Minn. Senate panel approves 5-year wolf hunt moratorium

Jim Gerald and wolf trophy
On Nov. 7, 2012, Jim Gerald killed this wolf, a large male. A committee in the Minnesota Senate approved a bill Thursday that would put a five-year moratorium on wolf hunting in Minnesota.
Photo courtesy of Jim Gerald

A Minnesota Senate committee approved a bill Thursday that would put a five-year moratorium on wolf hunting in Minnesota.

The Senate Environment and Energy Committee approved the measure on a seven to six vote. The bill's sponsor, Sen. Chris Eaton, DFL-Brooklyn Center, said she thinks it's irresponsible to hunt wolves so quickly after the animal was removed from the endangered species list.

"I grew up hunting," Eaton said." I have nothing against hunting. My concern is for the survival of the wolf. I believe that when you put these kind of resources into protecting a species that it doesn't make sense to automatically start a recreational hunt once they are delisted."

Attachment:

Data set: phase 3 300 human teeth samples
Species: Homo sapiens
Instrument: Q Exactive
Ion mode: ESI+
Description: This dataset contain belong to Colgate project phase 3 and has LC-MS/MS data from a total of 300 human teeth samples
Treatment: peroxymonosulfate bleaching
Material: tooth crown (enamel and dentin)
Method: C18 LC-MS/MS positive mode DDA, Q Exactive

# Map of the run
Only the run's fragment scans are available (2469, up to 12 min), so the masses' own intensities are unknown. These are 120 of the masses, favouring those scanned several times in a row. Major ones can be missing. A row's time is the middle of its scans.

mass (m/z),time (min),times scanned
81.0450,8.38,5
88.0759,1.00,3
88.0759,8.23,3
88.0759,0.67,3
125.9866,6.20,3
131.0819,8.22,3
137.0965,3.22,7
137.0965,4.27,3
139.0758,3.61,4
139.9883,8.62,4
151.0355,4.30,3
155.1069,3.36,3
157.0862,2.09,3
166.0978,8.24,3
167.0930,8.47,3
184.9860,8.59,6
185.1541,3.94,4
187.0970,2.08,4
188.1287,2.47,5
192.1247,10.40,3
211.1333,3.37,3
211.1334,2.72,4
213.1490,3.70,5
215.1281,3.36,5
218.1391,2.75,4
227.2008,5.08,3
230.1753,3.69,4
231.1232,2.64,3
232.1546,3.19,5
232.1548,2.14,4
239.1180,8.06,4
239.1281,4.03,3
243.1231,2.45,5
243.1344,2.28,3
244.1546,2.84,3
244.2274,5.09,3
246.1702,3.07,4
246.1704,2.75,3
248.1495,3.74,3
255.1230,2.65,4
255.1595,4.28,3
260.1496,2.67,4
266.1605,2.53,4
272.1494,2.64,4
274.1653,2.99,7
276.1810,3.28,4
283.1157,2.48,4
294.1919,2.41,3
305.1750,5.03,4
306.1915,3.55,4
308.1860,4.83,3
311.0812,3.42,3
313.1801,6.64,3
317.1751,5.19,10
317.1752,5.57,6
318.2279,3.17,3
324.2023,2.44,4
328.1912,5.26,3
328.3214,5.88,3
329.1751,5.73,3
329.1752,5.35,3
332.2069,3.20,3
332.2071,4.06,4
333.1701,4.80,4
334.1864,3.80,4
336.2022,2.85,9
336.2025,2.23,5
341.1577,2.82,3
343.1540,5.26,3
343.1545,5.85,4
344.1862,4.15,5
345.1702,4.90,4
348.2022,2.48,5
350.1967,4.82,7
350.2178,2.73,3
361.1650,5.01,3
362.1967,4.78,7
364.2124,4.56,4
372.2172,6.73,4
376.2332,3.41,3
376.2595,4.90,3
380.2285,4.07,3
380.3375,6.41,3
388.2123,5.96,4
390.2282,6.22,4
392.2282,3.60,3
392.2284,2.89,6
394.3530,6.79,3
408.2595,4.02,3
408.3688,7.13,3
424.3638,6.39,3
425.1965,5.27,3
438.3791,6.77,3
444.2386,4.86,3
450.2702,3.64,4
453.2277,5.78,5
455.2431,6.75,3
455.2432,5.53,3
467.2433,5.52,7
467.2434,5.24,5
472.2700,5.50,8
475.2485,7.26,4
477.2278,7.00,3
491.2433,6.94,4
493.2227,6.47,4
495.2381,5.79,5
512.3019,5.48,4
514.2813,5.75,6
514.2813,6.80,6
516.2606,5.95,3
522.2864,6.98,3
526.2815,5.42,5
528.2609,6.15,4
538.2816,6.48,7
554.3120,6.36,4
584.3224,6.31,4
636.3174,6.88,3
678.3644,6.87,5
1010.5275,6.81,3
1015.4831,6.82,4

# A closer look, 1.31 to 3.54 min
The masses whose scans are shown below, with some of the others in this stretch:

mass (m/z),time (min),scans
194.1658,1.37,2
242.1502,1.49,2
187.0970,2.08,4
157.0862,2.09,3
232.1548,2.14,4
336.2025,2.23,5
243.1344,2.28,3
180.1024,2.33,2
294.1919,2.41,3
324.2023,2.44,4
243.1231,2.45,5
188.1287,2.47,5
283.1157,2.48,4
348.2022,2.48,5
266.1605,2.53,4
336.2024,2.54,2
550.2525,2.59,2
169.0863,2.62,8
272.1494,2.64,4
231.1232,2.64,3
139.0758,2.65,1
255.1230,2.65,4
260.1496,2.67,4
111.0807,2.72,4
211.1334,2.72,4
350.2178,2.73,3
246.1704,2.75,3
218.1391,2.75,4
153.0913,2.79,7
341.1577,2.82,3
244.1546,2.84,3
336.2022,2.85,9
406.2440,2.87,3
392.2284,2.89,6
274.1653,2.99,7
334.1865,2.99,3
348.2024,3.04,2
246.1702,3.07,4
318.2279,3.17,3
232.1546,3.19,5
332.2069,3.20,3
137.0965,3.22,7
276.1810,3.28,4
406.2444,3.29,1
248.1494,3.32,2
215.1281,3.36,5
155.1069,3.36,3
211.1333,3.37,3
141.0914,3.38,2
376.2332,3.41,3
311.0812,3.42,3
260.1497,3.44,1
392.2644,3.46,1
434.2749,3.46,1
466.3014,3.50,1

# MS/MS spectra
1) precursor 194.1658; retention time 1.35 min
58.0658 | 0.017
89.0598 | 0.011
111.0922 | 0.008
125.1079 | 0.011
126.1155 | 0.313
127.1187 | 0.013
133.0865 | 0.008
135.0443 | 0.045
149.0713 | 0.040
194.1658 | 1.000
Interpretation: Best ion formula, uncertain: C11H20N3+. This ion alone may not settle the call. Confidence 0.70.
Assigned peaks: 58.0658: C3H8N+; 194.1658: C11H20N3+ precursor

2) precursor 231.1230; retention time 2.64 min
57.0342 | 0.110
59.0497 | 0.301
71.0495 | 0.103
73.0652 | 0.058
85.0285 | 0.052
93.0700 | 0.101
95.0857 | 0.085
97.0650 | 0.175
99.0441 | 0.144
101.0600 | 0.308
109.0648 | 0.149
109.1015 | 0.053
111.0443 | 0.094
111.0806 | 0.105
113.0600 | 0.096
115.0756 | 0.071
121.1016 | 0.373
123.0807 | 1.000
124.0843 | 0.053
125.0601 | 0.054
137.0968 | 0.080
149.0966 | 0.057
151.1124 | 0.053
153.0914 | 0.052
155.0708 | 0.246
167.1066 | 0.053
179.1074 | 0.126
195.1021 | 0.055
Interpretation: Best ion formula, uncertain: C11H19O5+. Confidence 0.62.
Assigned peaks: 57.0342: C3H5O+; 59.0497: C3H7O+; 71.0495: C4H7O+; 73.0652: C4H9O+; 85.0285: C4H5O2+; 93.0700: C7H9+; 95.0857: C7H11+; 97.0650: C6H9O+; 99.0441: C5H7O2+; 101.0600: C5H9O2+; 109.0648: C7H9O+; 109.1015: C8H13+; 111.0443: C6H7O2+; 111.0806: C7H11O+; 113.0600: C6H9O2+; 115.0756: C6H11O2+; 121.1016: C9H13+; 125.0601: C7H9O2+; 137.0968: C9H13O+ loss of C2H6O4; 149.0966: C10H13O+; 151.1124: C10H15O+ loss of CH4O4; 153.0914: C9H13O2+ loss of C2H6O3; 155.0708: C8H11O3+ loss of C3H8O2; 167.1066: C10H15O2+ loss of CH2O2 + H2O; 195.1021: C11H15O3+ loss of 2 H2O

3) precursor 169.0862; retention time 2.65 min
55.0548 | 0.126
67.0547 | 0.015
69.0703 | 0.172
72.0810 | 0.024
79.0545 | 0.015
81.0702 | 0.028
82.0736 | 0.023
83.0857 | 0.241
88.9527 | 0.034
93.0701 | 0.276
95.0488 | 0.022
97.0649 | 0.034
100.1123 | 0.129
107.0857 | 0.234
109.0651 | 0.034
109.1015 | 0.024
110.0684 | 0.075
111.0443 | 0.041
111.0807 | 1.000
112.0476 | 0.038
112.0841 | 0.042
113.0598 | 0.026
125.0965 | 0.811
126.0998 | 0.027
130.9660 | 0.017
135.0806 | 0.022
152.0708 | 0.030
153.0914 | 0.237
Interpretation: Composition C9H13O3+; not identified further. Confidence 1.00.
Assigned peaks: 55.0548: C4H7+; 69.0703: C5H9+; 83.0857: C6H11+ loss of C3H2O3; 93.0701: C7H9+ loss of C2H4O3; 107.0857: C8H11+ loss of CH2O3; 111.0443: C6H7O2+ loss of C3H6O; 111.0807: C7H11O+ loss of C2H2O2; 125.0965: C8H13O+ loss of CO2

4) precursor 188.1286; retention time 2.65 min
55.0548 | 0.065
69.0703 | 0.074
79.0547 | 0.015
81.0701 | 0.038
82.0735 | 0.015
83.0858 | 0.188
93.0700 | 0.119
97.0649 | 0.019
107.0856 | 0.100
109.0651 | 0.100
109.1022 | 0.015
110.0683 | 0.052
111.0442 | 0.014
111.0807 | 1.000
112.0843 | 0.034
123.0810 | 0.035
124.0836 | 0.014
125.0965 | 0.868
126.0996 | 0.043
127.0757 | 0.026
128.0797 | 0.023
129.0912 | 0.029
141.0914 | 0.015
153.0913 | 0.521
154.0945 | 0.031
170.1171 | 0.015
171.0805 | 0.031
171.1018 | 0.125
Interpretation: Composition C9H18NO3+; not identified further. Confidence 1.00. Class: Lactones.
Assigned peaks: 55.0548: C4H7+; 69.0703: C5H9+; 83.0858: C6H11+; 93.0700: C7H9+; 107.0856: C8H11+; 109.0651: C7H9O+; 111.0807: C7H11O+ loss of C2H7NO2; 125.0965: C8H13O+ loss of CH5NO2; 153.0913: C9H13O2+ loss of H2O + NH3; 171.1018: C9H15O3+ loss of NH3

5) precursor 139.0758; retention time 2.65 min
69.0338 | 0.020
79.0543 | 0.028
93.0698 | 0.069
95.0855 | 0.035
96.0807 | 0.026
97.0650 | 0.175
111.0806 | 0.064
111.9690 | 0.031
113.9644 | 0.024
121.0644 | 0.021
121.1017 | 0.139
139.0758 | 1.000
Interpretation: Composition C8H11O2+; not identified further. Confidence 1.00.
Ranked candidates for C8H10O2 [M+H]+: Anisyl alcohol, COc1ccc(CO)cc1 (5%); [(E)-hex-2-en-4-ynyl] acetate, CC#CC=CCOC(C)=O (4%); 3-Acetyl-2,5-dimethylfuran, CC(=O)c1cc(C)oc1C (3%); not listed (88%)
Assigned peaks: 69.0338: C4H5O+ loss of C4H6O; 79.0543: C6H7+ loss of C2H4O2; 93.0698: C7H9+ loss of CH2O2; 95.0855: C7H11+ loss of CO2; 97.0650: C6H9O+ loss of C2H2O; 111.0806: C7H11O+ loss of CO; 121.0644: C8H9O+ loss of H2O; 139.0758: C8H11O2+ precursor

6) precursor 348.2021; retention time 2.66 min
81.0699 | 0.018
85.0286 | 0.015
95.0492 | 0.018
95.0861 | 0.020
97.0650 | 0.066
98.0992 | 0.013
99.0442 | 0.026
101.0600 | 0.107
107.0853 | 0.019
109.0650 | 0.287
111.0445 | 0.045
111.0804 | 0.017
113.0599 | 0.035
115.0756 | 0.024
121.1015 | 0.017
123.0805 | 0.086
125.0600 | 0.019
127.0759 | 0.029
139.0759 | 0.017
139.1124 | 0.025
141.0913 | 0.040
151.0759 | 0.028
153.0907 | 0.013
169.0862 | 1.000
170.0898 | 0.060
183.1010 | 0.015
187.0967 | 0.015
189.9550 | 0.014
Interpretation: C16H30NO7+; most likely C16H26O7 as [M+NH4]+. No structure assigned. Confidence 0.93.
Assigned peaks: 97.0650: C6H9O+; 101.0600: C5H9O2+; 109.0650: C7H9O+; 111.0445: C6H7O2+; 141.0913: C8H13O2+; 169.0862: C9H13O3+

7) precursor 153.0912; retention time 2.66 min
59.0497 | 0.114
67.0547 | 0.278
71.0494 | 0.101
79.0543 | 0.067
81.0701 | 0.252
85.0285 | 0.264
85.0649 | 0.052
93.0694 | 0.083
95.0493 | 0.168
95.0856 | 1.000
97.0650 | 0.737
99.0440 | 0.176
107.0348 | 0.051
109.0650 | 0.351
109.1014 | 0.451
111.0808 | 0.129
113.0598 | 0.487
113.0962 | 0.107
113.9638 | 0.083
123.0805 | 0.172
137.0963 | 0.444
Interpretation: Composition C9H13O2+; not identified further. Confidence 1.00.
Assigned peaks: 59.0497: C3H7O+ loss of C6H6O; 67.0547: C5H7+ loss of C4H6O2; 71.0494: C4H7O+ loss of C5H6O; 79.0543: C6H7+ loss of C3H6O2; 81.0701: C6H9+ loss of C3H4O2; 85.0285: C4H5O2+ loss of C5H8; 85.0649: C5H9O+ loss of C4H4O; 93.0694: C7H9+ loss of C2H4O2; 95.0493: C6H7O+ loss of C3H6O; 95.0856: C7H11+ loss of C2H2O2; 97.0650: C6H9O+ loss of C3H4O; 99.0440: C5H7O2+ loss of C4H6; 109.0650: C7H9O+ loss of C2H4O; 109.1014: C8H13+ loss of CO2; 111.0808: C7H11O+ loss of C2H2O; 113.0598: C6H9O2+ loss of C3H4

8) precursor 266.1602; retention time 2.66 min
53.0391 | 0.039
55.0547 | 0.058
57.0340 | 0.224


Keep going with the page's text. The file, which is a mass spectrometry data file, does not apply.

The state held its first hunt for wolves last year. Wayne Johnson, with the Minnesota Deer Hunter's Association, said hunting wolves will help manage the population.

"Wolf research and management professionals agree that Minnesota's wolf season does not threaten nor have any detrimental effects on Minnesota's wolf population," Johnson said. "Biologically, at least one-third of the wolf population can be removed each year without jeopardizing the population. Wolves are a renewable resource and like any resource they need to be managed."

The bill has several more committee stops before it receives a full Senate vote.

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